A function to assign fossil occurrences (or localities) to spatial bins/samples using a hexagonal equal-area grid.

## Usage

bin_space(
occdf,
lng = "lng",
lat = "lat",
spacing = 100,
sub_grid = NULL,
return = FALSE,
plot = FALSE
)

## Arguments

occdf

dataframe. A dataframe of the fossil occurrences (or localities) you wish to bin. This dataframe should contain the decimal degree coordinates of your occurrences, and they should be of class numeric.

lng

character. The name of the column you wish to be treated as the input longitude (e.g. "lng" or "p_lng").

lat

character. The name of the column you wish to be treated as the input latitude (e.g. "lat" or "p_lat").

spacing

numeric. The desired spacing between the center of adjacent cells. This value should be provided in kilometres.

sub_grid

numeric. For an optional sub-grid, the desired spacing between the center of adjacent cells in the sub-grid. This value should be provided in kilometres. See details for information on sub-grid usage.

return

logical. Should the equal-area grid information and polygons be returned?

plot

logical. Should the occupied cells of the equal-area grid be plotted?

## Value

If the return argument is set to FALSE, a dataframe is returned of the original input occdf with cell information. If return is set to TRUE, a list is returned with both the input occdf and grid information and polygons.

## Details

This function assigns fossil occurrence data into equal-area grid cells using discrete hexagonal grids via the h3jsr package. This package relies on Uber's H3 library, a geospatial indexing system that partitions the world into hexagonal cells. In H3, 16 different resolutions are available (see here). In the implementation of the bin_space() function, the resolution is defined by the user-input spacing which represents the distance between the centroid of adjacent cells. Using this distance, the function identifies which resolution is most similar to the input spacing, and uses this resolution.

Additional functionality allows the user to simultaneously assign occurrence data to equal-area grid cells of a finer-scale grid (i.e. a ‘sub-grid’) within the primary grid via the sub_grid argument. This might be desirable for users to evaluate the differences in the amount of area occupied by occurrences within their primary grid cells. This functionality also allows the user to easily rarefy across sub-grid cells within primary cells to further standardise spatial sampling (see example for basic implementation).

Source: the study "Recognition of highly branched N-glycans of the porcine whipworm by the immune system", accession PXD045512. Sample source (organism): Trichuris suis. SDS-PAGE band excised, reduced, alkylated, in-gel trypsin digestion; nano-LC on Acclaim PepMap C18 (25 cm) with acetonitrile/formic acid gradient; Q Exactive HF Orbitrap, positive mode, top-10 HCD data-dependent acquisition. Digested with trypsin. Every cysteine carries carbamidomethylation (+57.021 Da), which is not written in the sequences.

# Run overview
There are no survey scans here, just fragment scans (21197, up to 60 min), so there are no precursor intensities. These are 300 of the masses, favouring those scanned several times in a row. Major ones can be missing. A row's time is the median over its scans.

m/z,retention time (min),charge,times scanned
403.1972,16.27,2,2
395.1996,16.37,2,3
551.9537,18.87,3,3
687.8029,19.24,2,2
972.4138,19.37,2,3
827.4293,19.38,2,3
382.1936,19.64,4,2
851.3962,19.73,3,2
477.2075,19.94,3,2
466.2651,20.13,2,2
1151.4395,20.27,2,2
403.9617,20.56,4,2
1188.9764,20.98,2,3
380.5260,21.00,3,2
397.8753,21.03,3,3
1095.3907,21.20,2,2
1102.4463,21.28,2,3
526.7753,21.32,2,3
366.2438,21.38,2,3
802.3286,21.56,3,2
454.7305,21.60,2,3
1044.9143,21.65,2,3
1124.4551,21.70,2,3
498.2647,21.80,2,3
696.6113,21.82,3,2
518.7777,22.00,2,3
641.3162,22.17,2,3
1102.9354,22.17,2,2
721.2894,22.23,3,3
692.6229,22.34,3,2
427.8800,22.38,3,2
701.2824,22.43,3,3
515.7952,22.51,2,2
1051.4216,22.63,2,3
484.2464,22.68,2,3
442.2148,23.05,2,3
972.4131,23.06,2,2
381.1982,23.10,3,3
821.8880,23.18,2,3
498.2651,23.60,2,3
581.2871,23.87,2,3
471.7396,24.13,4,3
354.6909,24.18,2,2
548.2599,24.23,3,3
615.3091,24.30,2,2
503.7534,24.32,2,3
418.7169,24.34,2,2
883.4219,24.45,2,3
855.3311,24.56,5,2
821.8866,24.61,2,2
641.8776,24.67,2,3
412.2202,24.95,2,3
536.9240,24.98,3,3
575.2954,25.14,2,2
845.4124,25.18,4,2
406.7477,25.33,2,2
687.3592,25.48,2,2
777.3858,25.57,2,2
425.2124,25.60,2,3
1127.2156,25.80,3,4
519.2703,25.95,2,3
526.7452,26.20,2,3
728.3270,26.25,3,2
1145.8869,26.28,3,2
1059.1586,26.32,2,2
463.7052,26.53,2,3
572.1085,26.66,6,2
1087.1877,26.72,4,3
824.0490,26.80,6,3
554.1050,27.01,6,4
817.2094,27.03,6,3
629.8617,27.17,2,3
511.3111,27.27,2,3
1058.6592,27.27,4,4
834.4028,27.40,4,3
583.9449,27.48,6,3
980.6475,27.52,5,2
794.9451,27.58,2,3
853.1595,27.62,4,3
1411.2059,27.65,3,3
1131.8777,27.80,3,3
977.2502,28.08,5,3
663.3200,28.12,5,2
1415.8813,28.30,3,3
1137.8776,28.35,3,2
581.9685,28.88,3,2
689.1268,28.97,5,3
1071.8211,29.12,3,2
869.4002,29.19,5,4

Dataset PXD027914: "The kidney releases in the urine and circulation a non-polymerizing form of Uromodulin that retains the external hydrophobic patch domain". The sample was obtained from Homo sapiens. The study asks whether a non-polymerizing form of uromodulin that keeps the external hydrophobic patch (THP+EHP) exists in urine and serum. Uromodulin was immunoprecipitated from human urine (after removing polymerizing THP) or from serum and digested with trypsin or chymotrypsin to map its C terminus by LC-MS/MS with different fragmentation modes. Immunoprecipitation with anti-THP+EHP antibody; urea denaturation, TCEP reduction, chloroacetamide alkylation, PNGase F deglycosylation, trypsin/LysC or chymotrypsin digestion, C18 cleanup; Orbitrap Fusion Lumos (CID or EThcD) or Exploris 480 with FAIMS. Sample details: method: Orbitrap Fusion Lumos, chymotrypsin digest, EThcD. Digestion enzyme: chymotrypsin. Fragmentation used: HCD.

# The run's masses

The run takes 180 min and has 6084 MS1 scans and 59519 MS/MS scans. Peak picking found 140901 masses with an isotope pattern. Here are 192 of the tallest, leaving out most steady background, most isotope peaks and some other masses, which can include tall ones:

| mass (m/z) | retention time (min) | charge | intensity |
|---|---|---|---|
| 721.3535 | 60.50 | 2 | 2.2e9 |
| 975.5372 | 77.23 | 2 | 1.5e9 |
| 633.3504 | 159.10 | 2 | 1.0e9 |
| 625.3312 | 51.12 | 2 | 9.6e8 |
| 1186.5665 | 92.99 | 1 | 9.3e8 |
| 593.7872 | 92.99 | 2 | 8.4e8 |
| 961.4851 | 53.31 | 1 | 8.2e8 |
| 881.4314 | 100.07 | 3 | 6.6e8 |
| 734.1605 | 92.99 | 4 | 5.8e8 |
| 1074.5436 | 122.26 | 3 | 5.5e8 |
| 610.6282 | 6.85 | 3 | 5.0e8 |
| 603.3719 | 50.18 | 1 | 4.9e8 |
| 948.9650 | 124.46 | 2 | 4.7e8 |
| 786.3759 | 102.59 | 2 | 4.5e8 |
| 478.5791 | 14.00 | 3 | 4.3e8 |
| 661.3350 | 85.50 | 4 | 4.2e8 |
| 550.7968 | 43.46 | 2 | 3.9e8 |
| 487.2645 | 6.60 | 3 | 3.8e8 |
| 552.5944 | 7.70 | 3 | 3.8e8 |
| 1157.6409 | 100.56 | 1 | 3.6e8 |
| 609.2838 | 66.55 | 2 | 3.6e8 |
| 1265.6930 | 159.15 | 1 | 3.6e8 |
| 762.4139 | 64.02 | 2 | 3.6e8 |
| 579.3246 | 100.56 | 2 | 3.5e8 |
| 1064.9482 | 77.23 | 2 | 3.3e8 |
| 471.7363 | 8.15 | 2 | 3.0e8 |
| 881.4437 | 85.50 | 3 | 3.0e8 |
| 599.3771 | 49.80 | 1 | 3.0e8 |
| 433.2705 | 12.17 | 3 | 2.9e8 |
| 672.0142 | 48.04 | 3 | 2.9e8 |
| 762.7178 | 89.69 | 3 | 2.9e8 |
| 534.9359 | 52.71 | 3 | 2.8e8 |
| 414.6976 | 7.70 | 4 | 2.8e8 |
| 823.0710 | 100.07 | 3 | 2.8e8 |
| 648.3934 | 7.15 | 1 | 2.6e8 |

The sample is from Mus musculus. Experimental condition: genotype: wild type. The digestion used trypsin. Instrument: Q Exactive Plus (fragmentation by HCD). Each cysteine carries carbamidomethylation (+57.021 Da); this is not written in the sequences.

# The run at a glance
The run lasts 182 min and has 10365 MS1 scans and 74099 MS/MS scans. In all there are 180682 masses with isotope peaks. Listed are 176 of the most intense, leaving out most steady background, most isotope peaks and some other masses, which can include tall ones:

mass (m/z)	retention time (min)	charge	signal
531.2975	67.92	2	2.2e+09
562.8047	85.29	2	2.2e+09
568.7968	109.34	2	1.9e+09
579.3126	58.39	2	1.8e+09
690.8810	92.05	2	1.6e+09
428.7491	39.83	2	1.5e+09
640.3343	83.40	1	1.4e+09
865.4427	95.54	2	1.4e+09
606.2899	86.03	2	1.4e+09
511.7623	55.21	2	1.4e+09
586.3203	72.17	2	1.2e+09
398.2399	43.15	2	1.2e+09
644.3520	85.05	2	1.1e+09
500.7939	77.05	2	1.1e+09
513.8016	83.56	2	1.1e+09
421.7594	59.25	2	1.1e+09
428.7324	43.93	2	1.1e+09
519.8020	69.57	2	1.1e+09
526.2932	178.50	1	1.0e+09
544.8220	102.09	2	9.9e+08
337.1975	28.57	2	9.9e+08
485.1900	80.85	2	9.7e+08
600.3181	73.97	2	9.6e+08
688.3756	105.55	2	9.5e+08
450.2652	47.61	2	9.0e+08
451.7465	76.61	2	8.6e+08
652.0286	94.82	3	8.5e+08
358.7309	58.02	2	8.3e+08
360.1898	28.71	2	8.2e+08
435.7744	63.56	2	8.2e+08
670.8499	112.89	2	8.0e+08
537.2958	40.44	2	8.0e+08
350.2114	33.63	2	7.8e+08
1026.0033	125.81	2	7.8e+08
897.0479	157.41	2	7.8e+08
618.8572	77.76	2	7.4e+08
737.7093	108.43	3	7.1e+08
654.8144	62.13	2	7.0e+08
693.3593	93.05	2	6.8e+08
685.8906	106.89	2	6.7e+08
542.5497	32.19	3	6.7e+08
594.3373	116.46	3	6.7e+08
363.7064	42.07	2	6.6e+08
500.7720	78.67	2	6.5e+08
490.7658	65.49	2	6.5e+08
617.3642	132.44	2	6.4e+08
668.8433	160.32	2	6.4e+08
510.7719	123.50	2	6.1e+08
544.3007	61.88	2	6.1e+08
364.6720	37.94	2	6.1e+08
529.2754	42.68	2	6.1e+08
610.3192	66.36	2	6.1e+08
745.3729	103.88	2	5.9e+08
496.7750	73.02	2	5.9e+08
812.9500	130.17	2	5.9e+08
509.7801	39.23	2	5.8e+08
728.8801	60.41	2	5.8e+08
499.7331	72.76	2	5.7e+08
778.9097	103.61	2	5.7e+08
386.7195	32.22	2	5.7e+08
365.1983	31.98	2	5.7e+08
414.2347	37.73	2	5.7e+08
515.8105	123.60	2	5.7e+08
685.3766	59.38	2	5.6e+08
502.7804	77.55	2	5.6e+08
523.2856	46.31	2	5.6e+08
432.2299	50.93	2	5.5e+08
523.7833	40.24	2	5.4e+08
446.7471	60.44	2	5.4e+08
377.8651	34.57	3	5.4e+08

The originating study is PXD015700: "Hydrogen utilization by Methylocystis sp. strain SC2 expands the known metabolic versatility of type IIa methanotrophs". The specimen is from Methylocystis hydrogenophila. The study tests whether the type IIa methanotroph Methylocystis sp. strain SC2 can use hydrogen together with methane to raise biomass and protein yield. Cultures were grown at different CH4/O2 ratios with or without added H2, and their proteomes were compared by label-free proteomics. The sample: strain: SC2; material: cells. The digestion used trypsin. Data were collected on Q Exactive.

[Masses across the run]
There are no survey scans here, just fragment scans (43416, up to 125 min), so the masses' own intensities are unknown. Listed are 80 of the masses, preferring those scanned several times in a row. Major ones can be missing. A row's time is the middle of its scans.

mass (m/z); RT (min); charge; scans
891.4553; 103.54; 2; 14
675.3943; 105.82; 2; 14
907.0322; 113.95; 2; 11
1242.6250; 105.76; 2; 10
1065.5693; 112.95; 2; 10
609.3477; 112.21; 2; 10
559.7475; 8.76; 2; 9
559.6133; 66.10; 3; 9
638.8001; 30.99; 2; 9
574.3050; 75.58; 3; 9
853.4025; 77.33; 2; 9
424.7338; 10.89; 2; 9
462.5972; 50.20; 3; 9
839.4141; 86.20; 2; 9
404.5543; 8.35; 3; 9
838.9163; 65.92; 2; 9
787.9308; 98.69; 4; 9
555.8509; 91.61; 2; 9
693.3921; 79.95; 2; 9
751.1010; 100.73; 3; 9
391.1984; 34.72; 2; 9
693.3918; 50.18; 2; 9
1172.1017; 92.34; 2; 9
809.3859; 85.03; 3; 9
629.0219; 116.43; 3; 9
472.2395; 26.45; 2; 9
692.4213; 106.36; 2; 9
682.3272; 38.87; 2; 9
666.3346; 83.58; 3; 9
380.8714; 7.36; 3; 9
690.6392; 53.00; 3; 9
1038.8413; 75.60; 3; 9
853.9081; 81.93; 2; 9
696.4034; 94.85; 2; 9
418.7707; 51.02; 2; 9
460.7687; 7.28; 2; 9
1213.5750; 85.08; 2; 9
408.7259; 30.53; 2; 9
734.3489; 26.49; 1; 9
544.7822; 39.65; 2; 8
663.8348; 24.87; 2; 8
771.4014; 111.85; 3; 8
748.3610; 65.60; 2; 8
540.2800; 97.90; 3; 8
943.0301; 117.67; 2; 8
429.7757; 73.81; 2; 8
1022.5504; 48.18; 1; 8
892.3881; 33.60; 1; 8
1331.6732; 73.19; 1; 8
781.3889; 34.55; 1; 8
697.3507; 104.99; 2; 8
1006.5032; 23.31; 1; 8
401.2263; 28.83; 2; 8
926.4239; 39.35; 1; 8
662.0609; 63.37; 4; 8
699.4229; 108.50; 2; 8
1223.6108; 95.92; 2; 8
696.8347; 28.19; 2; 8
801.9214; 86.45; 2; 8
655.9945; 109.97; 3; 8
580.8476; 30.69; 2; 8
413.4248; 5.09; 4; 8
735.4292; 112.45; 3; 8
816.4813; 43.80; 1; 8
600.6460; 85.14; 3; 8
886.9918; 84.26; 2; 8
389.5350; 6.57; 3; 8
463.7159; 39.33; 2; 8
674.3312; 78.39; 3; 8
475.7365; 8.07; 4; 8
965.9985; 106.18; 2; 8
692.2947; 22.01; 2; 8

Note: prior to implementation, coordinate reference system (CRS) for input data is defined as EPSG:4326 (World Geodetic System 1984). The user should transform their data accordingly if this is not appropriate. If you are unfamiliar with working with geographic data, we highly recommend checking out Geocomputation with R.

Lewis A. Jones

## Reviewer(s)

Bethany Allen & Kilian Eichenseer

## Examples

# Get internal data
data("reefs")

# Reduce data for plotting
occdf <- reefs[1:250, ]

# Bin data using a hexagonal equal-area grid
ex1 <- bin_space(occdf = occdf, spacing = 500, plot = TRUE)
#> Average spacing between adjacent cells in the primary grid was set to 725.17 km.
#> H3 resolution: 1

# Bin data using a hexagonal equal-area grid and sub-grid
ex2 <- bin_space(occdf = occdf, spacing = 1000, sub_grid = 250, plot = TRUE)
#> Average spacing between adjacent cells in the primary grid was set to 725.17 km.
#> H3 resolution: 1

# EXAMPLE: rarefy
occdf <- tetrapods[1:250, ]

# Assign to spatial bin
occdf <- bin_space(occdf = occdf, spacing = 1000, sub_grid = 250)
#> Average spacing between adjacent cells in the primary grid was set to 725.17 km.
#> H3 resolution: 1

# Get unique bins
bins <- unique(occdf$cell_ID) # n reps n <- 10 # Rarefy data across sub-grid grid cells # Returns a list with each element a bin with respective mean genus richness df <- lapply(bins, function(x) { # subset occdf for respective grid cell tmp <- occdf[which(occdf$cell_ID == x), ]

# Which sub-grid cells are there within this bin?
sub_bin <- unique(tmp$cell_ID_sub) # Sample 1 sub-grid cell n times s <- sample(sub_bin, size = n, replace = TRUE) # Count the number of unique genera within each sub_grid cell for each rep counts <- sapply(s, function(i) { # Number of unique genera within each sample length(unique(tmp[which(tmp$cell_ID_sub == i), ]\$genus))
})

# Mean richness across subsamples
mean(counts)
})